The purpose of the kidneys is to clear waste products from the blood. Animal kidneys are made up of hundreds of thousands of nephrons, which are comprised of a small filter and long tubule. The filter (called the glomerulus) filters the blood, and allows water, waste products, and other select molecules through to the tubules.
As this fluid moves through the tubules, the kidneys reclaim water and substances that the body needs, and allow the waste products and excess water to go out into the collecting ducts. The collecting ducts bring waste products, in the form of urine, to the bladder. Through this process, the kidneys regulate the volume and composition of the body’s internal fluids.
Chronic Kidney Disease (CKD) is the persistent loss of kidney function over time due to damage of the nephrons. This loss of function results in a buildup of waste products in the bloodstream that would otherwise be filtered out by healthy kidneys. Kidney tissue has limited regeneration capabilities and damage is often permanent. In addition, the clinical signs of CKD that are more easy to recognize do not typically appear until the disease is fairly advanced. Because the loss of kidney function can not be reversed, early detection of CKD is vital to creating an effective treatment plan and extending your pets life.
While a preventative approach is the most effective way to catch CKD early, it is still important to be aware of the clinical signs associated with CKD as well.
Common clinical signs of CKD present differently between cats and dogs, and while the end result of the disease is the same, its progression does vary. The following two signs are important to be aware of, especially if preventative screening is not a part of your pets regular routine:
1. Drinking more water and producing a larger volume of urine
- As nephrons are damaged, the remaining functional nephrons must handle an increased volume of water, which leads to a larger volume of dilute urine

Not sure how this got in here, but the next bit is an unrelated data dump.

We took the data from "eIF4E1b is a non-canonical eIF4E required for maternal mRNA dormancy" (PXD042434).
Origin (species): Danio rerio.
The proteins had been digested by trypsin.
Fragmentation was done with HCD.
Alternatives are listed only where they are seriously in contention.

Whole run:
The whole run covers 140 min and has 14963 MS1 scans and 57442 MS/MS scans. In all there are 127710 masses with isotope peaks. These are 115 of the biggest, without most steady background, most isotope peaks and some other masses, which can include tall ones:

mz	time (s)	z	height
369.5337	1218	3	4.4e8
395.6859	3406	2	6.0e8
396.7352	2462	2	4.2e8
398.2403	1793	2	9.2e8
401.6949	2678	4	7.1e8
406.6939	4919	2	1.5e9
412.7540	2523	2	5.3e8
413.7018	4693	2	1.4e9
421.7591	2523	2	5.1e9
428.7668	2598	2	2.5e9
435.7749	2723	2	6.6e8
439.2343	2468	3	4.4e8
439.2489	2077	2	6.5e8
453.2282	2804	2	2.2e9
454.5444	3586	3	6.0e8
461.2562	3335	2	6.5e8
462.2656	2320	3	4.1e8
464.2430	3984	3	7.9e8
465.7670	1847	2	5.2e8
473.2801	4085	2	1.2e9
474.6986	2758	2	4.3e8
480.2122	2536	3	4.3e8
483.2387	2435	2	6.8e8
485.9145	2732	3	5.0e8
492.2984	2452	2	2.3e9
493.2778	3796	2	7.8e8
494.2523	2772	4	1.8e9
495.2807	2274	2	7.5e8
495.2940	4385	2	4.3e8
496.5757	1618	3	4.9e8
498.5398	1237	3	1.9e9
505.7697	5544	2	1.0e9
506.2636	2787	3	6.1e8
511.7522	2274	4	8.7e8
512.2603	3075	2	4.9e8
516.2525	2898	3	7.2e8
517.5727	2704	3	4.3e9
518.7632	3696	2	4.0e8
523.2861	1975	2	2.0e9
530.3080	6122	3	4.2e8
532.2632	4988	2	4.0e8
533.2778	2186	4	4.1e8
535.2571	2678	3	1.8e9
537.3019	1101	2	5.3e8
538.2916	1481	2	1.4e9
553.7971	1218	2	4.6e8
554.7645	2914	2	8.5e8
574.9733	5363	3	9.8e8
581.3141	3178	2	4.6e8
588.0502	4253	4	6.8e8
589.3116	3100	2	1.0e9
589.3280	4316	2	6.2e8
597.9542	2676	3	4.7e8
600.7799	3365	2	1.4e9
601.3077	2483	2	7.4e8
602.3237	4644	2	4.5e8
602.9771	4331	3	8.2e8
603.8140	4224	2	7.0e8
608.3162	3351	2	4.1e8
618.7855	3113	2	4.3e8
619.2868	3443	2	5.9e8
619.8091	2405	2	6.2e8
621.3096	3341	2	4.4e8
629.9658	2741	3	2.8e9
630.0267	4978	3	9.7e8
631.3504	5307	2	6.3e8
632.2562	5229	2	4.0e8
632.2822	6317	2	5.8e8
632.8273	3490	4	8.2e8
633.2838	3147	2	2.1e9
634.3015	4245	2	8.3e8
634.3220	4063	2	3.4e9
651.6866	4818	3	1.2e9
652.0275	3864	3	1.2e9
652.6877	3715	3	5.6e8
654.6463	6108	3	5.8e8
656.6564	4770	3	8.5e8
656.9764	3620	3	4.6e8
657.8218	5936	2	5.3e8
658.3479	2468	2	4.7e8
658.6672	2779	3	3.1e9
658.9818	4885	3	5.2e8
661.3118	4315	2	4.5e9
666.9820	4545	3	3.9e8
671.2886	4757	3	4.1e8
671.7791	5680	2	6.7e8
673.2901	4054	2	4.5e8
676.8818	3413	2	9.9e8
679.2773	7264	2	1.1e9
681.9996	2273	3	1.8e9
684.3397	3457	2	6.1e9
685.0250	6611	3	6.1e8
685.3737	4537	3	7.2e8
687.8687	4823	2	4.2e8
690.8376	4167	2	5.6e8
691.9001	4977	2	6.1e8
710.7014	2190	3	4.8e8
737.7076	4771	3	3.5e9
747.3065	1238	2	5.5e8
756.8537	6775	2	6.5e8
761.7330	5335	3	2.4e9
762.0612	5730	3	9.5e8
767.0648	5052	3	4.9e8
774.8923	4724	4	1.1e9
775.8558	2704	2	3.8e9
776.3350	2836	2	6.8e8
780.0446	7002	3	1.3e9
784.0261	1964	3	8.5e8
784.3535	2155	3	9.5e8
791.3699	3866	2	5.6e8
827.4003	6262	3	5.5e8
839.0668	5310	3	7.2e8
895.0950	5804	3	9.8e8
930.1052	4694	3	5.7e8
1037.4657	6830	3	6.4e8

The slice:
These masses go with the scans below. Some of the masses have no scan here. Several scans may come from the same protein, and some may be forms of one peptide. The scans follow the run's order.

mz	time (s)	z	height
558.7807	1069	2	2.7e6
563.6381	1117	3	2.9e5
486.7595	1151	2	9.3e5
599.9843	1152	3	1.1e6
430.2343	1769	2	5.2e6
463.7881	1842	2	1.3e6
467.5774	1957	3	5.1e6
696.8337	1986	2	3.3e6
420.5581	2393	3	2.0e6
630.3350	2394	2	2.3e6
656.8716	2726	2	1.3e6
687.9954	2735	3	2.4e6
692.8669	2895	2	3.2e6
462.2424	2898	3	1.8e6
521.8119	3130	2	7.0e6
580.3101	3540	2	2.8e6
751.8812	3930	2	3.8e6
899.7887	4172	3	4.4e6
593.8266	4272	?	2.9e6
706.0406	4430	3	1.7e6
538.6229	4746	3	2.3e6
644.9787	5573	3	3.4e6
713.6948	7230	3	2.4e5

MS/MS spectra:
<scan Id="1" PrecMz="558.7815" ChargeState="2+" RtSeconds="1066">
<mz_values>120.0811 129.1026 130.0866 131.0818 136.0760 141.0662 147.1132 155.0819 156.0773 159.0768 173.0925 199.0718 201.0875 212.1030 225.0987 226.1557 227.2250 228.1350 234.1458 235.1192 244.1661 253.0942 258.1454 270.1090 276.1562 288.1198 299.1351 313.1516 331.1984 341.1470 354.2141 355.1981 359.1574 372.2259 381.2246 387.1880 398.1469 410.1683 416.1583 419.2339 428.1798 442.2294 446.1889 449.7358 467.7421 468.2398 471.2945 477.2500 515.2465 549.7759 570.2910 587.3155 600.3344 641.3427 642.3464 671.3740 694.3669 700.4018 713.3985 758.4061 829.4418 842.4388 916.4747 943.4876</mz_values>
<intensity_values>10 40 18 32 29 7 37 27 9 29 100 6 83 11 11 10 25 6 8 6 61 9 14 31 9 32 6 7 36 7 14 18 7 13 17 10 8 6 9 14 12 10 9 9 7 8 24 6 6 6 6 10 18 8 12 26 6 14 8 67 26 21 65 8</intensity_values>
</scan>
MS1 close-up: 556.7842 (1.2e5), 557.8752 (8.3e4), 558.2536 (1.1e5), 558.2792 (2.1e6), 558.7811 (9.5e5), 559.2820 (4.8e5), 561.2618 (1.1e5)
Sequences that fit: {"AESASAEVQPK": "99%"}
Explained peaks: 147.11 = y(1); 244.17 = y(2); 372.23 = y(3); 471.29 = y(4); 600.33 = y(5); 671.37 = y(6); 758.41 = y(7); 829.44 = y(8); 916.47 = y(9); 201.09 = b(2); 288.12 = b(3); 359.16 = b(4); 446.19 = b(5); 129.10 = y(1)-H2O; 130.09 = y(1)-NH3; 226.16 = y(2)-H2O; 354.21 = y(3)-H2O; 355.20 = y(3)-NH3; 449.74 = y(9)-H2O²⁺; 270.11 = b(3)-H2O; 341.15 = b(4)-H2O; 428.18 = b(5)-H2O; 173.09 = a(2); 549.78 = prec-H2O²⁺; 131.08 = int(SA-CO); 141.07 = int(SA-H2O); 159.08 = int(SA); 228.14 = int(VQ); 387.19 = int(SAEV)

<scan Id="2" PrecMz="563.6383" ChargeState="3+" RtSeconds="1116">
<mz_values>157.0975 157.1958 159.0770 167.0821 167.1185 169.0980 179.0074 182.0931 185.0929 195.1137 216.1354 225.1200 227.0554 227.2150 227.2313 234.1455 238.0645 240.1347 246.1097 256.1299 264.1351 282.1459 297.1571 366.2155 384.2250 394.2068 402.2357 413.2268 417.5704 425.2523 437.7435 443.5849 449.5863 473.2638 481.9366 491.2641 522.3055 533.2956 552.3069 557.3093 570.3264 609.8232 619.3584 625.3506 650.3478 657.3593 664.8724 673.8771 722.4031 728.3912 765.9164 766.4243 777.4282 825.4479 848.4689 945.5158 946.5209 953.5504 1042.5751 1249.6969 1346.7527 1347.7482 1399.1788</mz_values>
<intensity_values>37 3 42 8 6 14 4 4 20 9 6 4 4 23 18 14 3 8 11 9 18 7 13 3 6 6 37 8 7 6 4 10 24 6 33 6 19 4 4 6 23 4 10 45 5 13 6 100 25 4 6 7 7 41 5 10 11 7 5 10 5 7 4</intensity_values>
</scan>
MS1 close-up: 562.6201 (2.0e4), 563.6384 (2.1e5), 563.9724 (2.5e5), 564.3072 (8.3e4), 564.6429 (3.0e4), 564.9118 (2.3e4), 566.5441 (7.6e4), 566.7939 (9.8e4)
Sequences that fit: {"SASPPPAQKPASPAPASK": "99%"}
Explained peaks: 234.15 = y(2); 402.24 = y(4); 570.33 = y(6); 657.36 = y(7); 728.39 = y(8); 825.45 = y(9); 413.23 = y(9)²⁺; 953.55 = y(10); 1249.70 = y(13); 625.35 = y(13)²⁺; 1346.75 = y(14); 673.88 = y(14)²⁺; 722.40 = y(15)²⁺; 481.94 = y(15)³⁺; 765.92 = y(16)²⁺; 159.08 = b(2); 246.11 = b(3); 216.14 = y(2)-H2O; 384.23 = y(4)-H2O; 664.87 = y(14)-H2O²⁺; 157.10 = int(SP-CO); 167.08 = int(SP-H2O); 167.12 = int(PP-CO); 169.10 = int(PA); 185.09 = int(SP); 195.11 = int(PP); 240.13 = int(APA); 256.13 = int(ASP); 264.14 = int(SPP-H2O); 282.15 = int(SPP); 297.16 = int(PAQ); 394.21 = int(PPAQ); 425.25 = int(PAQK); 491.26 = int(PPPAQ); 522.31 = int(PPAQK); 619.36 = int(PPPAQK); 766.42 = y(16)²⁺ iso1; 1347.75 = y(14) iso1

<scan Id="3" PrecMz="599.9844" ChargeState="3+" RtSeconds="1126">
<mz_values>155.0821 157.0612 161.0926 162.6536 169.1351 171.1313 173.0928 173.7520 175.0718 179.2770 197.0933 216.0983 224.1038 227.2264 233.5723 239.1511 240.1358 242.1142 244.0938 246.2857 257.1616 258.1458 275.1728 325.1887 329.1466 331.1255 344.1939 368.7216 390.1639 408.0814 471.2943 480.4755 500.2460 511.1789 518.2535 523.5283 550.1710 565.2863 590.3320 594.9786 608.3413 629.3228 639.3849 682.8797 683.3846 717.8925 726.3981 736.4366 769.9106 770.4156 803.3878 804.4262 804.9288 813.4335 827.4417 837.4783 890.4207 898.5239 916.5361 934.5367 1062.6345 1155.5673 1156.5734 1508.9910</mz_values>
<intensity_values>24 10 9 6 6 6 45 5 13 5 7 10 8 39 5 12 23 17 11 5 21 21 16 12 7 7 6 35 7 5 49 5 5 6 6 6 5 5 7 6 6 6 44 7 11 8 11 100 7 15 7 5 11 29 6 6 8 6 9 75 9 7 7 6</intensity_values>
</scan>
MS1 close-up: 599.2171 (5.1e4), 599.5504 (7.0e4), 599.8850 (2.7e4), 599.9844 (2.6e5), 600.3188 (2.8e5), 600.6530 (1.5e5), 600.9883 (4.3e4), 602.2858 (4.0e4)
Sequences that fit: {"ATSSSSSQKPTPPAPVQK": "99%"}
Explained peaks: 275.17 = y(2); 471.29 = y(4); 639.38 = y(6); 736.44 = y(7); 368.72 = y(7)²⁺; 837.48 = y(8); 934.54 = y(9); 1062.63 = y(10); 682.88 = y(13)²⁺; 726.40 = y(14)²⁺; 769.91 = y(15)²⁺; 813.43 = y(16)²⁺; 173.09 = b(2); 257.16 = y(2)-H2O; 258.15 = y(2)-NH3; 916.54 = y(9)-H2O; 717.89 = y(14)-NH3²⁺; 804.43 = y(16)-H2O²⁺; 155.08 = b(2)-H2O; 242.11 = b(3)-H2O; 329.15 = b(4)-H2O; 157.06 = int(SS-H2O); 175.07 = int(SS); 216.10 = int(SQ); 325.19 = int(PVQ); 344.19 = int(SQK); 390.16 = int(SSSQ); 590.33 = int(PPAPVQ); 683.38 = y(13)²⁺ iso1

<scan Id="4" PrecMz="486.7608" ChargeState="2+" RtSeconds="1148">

- To compensate for this, pets drink more water
- This symptom can be easier to detect in dogs rather than cats, as dogs typically drink more water and need to go outside to urinate, allowing the owner to more quickly detect a change in the amount that they are drinking and urinating
- This sign is often detected by a vet during routine blood work
- As CKD progresses, the filtration rate continues to decline significantly, and waste products begin building up in the blood
- Unfortunately, by the time these levels increase, the kidneys will have already lost 60-70% of their function
- Through regular testing of the blood or by using Kidney-Chek™, a baseline of your pet's kidney function can be established, and allow you to catch changes more quickly by comparing their results.
Late-Stage Clinical Signs of CKD
Once CKD has advanced enough that waste products increase in the blood, more clinical signs appear, including the following:
- Loss of Appetite
- Halitosis (Bad Breath)
- Weight Loss
- Poor Coat Condition
- Nausea and/or Vomiting
- Dehydration (Caused by pet not eating or drinking)
Screening for CKD
It can not be emphasized enough how crucial it is to implement preventative screening in your pets health care routine; Sadly, waiting for the clinical signs to appear will mean your pets CKD has progressed to a point where treatment may not be effective.
Kidney-Chek™ is an easy, affordable, and reliable way to screen your pets for CKD right at home. Screening your pet for kidney concerns with Kidney-Chek™ allows you to take an active role in keeping your pet healthy and ensuring that they live a long, comfortable life.
We recommend a regular kidney check up using Kidney-Chek™ every 4 months, especially if your pet is over the age of 7. For a limited time, receive a full 1 year supply of Kidney-Chek™ with our buy 2, get 1 free promotion!